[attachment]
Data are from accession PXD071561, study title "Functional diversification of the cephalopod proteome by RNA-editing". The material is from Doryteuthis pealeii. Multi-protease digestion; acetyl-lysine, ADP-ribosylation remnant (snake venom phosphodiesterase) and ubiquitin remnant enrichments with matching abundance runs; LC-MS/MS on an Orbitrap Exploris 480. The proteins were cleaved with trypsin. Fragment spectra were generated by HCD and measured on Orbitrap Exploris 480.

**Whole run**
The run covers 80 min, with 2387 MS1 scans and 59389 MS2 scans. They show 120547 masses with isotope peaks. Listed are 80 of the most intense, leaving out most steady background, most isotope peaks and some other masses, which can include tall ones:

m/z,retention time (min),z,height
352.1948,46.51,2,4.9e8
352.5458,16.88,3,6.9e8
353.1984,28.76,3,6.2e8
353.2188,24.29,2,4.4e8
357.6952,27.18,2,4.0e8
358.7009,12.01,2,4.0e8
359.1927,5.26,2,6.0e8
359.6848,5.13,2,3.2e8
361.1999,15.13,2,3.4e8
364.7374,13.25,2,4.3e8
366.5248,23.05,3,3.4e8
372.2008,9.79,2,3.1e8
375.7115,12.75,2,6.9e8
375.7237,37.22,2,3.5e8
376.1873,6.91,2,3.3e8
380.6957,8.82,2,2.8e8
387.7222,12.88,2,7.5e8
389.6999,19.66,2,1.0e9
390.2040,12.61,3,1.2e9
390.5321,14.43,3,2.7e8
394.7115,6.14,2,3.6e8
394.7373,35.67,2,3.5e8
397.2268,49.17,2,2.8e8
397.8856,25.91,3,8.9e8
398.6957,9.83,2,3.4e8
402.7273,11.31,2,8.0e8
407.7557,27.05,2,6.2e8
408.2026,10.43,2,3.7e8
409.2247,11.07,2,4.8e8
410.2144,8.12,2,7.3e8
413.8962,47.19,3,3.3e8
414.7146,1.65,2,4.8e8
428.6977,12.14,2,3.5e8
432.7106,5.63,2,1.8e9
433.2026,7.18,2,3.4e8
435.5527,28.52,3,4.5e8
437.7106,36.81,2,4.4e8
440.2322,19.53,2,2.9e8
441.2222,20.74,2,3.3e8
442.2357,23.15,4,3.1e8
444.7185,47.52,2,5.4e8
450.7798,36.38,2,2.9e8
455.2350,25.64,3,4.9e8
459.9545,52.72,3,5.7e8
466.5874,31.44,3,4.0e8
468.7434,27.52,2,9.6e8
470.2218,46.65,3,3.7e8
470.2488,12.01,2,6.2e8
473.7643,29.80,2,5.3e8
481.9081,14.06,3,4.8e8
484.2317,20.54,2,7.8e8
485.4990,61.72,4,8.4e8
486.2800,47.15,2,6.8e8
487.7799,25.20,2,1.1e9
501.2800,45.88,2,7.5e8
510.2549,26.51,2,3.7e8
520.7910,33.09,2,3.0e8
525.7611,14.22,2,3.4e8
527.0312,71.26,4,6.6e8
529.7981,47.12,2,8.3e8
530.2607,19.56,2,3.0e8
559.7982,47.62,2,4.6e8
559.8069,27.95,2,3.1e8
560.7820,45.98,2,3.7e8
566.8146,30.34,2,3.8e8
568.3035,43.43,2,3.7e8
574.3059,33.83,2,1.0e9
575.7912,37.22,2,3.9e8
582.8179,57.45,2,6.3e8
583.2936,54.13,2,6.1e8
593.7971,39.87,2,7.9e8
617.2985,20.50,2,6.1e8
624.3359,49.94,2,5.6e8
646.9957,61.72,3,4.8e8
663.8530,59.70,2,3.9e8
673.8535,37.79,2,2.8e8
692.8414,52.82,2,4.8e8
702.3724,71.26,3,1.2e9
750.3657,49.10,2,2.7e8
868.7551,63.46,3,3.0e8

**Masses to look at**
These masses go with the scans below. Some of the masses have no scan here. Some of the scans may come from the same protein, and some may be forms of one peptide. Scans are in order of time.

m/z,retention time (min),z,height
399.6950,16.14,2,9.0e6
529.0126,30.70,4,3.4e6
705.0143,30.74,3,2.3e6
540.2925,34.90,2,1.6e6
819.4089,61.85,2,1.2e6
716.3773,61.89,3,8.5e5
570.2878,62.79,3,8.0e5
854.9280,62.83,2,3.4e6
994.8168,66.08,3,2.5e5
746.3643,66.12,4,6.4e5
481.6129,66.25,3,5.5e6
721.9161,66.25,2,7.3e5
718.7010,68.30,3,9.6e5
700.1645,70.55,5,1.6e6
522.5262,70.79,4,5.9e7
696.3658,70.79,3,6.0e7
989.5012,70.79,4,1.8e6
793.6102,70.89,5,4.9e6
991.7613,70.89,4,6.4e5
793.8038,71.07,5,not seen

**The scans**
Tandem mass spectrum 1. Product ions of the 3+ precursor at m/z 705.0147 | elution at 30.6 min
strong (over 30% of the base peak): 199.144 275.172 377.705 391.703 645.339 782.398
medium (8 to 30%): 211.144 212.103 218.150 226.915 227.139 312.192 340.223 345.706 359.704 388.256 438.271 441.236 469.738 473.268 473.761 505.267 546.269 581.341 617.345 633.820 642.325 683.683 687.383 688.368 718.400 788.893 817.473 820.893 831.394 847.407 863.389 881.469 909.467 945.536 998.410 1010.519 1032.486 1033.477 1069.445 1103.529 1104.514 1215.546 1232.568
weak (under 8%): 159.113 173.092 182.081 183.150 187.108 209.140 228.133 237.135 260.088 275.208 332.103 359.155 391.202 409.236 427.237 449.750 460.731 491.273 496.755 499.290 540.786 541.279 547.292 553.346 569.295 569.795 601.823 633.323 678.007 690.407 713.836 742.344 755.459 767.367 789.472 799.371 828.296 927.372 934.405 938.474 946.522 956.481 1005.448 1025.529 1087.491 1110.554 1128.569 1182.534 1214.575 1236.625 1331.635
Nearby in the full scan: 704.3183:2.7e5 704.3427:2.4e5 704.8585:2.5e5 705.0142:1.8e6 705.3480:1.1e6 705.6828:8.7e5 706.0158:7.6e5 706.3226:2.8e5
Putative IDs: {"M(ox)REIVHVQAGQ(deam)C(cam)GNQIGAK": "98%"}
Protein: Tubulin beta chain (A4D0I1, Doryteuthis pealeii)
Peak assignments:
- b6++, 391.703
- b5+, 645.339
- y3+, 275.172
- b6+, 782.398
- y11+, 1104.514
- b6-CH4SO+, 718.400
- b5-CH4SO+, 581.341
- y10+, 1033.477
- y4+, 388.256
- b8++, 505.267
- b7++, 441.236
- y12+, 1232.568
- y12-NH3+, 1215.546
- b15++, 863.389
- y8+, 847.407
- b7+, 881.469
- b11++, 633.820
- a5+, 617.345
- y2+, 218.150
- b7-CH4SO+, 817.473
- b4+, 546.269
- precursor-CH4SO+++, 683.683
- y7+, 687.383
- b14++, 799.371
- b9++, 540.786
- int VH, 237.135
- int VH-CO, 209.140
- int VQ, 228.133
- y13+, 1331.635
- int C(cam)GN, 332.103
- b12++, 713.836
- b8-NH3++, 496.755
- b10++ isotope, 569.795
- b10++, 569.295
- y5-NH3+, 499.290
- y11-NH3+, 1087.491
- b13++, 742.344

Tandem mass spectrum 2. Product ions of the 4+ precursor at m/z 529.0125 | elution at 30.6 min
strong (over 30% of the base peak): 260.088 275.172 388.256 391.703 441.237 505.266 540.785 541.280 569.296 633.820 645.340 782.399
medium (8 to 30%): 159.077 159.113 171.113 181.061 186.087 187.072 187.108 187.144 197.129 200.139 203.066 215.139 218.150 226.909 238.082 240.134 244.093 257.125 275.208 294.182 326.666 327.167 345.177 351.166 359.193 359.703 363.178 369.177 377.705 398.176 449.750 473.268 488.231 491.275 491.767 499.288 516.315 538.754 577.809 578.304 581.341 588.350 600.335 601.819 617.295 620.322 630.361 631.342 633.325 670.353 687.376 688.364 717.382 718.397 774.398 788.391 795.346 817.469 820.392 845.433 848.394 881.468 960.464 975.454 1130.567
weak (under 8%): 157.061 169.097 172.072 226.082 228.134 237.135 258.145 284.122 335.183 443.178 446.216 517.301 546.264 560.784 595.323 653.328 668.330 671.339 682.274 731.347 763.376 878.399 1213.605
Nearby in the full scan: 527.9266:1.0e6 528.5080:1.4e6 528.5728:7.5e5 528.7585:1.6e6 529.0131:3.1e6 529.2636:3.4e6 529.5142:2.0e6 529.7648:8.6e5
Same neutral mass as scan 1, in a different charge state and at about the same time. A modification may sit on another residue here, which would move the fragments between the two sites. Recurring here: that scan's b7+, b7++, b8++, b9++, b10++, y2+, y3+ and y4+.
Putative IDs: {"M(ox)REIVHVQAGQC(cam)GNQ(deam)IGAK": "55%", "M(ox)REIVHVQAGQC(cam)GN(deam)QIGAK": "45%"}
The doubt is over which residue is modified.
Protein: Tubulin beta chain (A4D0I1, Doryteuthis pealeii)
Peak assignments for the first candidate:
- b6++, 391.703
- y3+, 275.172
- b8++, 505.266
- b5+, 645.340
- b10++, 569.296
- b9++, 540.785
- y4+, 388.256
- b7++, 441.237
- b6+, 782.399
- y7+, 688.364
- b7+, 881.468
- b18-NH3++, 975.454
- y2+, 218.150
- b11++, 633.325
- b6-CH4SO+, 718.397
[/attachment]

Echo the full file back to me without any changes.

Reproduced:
Data are from accession PXD071561, study title "Functional diversification of the cephalopod proteome by RNA-editing". The material is from Doryteuthis pealeii. Multi-protease digestion; acetyl-lysine, ADP-ribosylation remnant (snake venom phosphodiesterase) and ubiquitin remnant enrichments with matching abundance runs; LC-MS/MS on an Orbitrap Exploris 480. The proteins were cleaved with trypsin. Fragment spectra were generated by HCD and measured on Orbitrap Exploris 480.

**Whole run**
The run covers 80 min, with 2387 MS1 scans and 59389 MS2 scans. They show 120547 masses with isotope peaks. Listed are 80 of the most intense, leaving out most steady background, most isotope peaks and some other masses, which can include tall ones:

m/z,retention time (min),z,height
352.1948,46.51,2,4.9e8
352.5458,16.88,3,6.9e8
353.1984,28.76,3,6.2e8
353.2188,24.29,2,4.4e8
357.6952,27.18,2,4.0e8
358.7009,12.01,2,4.0e8
359.1927,5.26,2,6.0e8
359.6848,5.13,2,3.2e8
361.1999,15.13,2,3.4e8
364.7374,13.25,2,4.3e8
366.5248,23.05,3,3.4e8
372.2008,9.79,2,3.1e8
375.7115,12.75,2,6.9e8
375.7237,37.22,2,3.5e8
376.1873,6.91,2,3.3e8
380.6957,8.82,2,2.8e8
387.7222,12.88,2,7.5e8
389.6999,19.66,2,1.0e9
390.2040,12.61,3,1.2e9
390.5321,14.43,3,2.7e8
394.7115,6.14,2,3.6e8
394.7373,35.67,2,3.5e8
397.2268,49.17,2,2.8e8
397.8856,25.91,3,8.9e8
398.6957,9.83,2,3.4e8
402.7273,11.31,2,8.0e8
407.7557,27.05,2,6.2e8
408.2026,10.43,2,3.7e8
409.2247,11.07,2,4.8e8
410.2144,8.12,2,7.3e8
413.8962,47.19,3,3.3e8
414.7146,1.65,2,4.8e8
428.6977,12.14,2,3.5e8
432.7106,5.63,2,1.8e9
433.2026,7.18,2,3.4e8
435.5527,28.52,3,4.5e8
437.7106,36.81,2,4.4e8
440.2322,19.53,2,2.9e8
441.2222,20.74,2,3.3e8
442.2357,23.15,4,3.1e8
444.7185,47.52,2,5.4e8
450.7798,36.38,2,2.9e8
455.2350,25.64,3,4.9e8
459.9545,52.72,3,5.7e8
466.5874,31.44,3,4.0e8
468.7434,27.52,2,9.6e8
470.2218,46.65,3,3.7e8
470.2488,12.01,2,6.2e8
473.7643,29.80,2,5.3e8
481.9081,14.06,3,4.8e8
484.2317,20.54,2,7.8e8
485.4990,61.72,4,8.4e8
486.2800,47.15,2,6.8e8
487.7799,25.20,2,1.1e9
501.2800,45.88,2,7.5e8
510.2549,26.51,2,3.7e8
520.7910,33.09,2,3.0e8
525.7611,14.22,2,3.4e8
527.0312,71.26,4,6.6e8
529.7981,47.12,2,8.3e8
530.2607,19.56,2,3.0e8
559.7982,47.62,2,4.6e8
559.8069,27.95,2,3.1e8
560.7820,45.98,2,3.7e8
566.8146,30.34,2,3.8e8
568.3035,43.43,2,3.7e8
574.3059,33.83,2,1.0e9
575.7912,37.22,2,3.9e8
582.8179,57.45,2,6.3e8
583.2936,54.13,2,6.1e8
593.7971,39.87,2,7.9e8
617.2985,20.50,2,6.1e8
624.3359,49.94,2,5.6e8
646.9957,61.72,3,4.8e8
663.8530,59.70,2,3.9e8
673.8535,37.79,2,2.8e8
692.8414,52.82,2,4.8e8
702.3724,71.26,3,1.2e9
750.3657,49.10,2,2.7e8
868.7551,63.46,3,3.0e8

**Masses to look at**
These masses go with the scans below. Some of the masses have no scan here. Some of the scans may come from the same protein, and some may be forms of one peptide. Scans are in order of time.

m/z,retention time (min),z,height
399.6950,16.14,2,9.0e6
529.0126,30.70,4,3.4e6
705.0143,30.74,3,2.3e6
540.2925,34.90,2,1.6e6
819.4089,61.85,2,1.2e6
716.3773,61.89,3,8.5e5
570.2878,62.79,3,8.0e5
854.9280,62.83,2,3.4e6
994.8168,66.08,3,2.5e5
746.3643,66.12,4,6.4e5
481.6129,66.25,3,5.5e6
721.9161,66.25,2,7.3e5
718.7010,68.30,3,9.6e5
700.1645,70.55,5,1.6e6
522.5262,70.79,4,5.9e7
696.3658,70.79,3,6.0e7
989.5012,70.79,4,1.8e6
793.6102,70.89,5,4.9e6
991.7613,70.89,4,6.4e5
793.8038,71.07,5,not seen

**The scans**
Tandem mass spectrum 1. Product ions of the 3+ precursor at m/z 705.0147 | elution at 30.6 min
strong (over 30% of the base peak): 199.144 275.172 377.705 391.703 645.339 782.398
medium (8 to 30%): 211.144 212.103 218.150 226.915 227.139 312.192 340.223 345.706 359.704 388.256 438.271 441.236 469.738 473.268 473.761 505.267 546.269 581.341 617.345 633.820 642.325 683.683 687.383 688.368 718.400 788.893 817.473 820.893 831.394 847.407 863.389 881.469 909.467 945.536 998.410 1010.519 1032.486 1033.477 1069.445 1103.529 1104.514 1215.546 1232.568
weak (under 8%): 159.113 173.092 182.081 183.150 187.108 209.140 228.133 237.135 260.088 275.208 332.103 359.155 391.202 409.236 427.237 449.750 460.731 491.273 496.755 499.290 540.786 541.279 547.292 553.346 569.295 569.795 601.823 633.323 678.007 690.407 713.836 742.344 755.459 767.367 789.472 799.371 828.296 927.372 934.405 938.474 946.522 956.481 1005.448 1025.529 1087.491 1110.554 1128.569 1182.534 1214.575 1236.625 1331.635
Nearby in the full scan: 704.3183:2.7e5 704.3427:2.4e5 704.8585:2.5e5 705.0142:1.8e6 705.3480:1.1e6 705.6828:8.7e5 706.0158:7.6e5 706.3226:2.8e5
Putative IDs: {"M(ox)REIVHVQAGQ(deam)C(cam)GNQIGAK": "98%"}
Protein: Tubulin beta chain (A4D0I1, Doryteuthis pealeii)
Peak assignments:
- b6++, 391.703
- b5+, 645.339
- y3+, 275.172
- b6+, 782.398
- y11+, 1104.514
- b6-CH4SO+, 718.400
- b5-CH4SO+, 581.341
- y10+, 1033.477
- y4+, 388.256
- b8++, 505.267
- b7++, 441.236
- y12+, 1232.568
- y12-NH3+, 1215.546
- b15++, 863.389
- y8+, 847.407
- b7+, 881.469
- b11++, 633.820
- a5+, 617.345
- y2+, 218.150
- b7-CH4SO+, 817.473
- b4+, 546.269
- precursor-CH4SO+++, 683.683
- y7+, 687.383
- b14++, 799.371
- b9++, 540.786
- int VH, 237.135
- int VH-CO, 209.140
- int VQ, 228.133
- y13+, 1331.635
- int C(cam)GN, 332.103
- b12++, 713.836
- b8-NH3++, 496.755
- b10++ isotope, 569.795
- b10++, 569.295
- y5-NH3+, 499.290
- y11-NH3+, 1087.491
- b13++, 742.344

Tandem mass spectrum 2. Product ions of the 4+ precursor at m/z 529.0125 | elution at 30.6 min
strong (over 30% of the base peak): 260.088 275.172 388.256 391.703 441.237 505.266 540.785 541.280 569.296 633.820 645.340 782.399
medium (8 to 30%): 159.077 159.113 171.113 181.061 186.087 187.072 187.108 187.144 197.129 200.139 203.066 215.139 218.150 226.909 238.082 240.134 244.093 257.125 275.208 294.182 326.666 327.167 345.177 351.166 359.193 359.703 363.178 369.177 377.705 398.176 449.750 473.268 488.231 491.275 491.767 499.288 516.315 538.754 577.809 578.304 581.341 588.350 600.335 601.819 617.295 620.322 630.361 631.342 633.325 670.353 687.376 688.364 717.382 718.397 774.398 788.391 795.346 817.469 820.392 845.433 848.394 881.468 960.464 975.454 1130.567
weak (under 8%): 157.061 169.097 172.072 226.082 228.134 237.135 258.145 284.122 335.183 443.178 446.216 517.301 546.264 560.784 595.323 653.328 668.330 671.339 682.274 731.347 763.376 878.399 1213.605
Nearby in the full scan: 527.9266:1.0e6 528.5080:1.4e6 528.5728:7.5e5 528.7585:1.6e6 529.0131:3.1e6 529.2636:3.4e6 529.5142:2.0e6 529.7648:8.6e5
Same neutral mass as scan 1, in a different charge state and at about the same time. A modification may sit on another residue here, which would move the fragments between the two sites. Recurring here: that scan's b7+, b7++, b8++, b9++, b10++, y2+, y3+ and y4+.
Putative IDs: {"M(ox)REIVHVQAGQC(cam)GNQ(deam)IGAK": "55%", "M(ox)REIVHVQAGQC(cam)GN(deam)QIGAK": "45%"}
The doubt is over which residue is modified.
Protein: Tubulin beta chain (A4D0I1, Doryteuthis pealeii)
Peak assignments for the first candidate:
- b6++, 391.703
- y3+, 275.172
- b8++, 505.266
- b5+, 645.340
- b10++, 569.296
- b9++, 540.785
- y4+, 388.256
- b7++, 441.237
- b6+, 782.399
- y7+, 688.364
- b7+, 881.468
- b18-NH3++, 975.454
- y2+, 218.150
- b11++, 633.325
- b6-CH4SO+, 718.397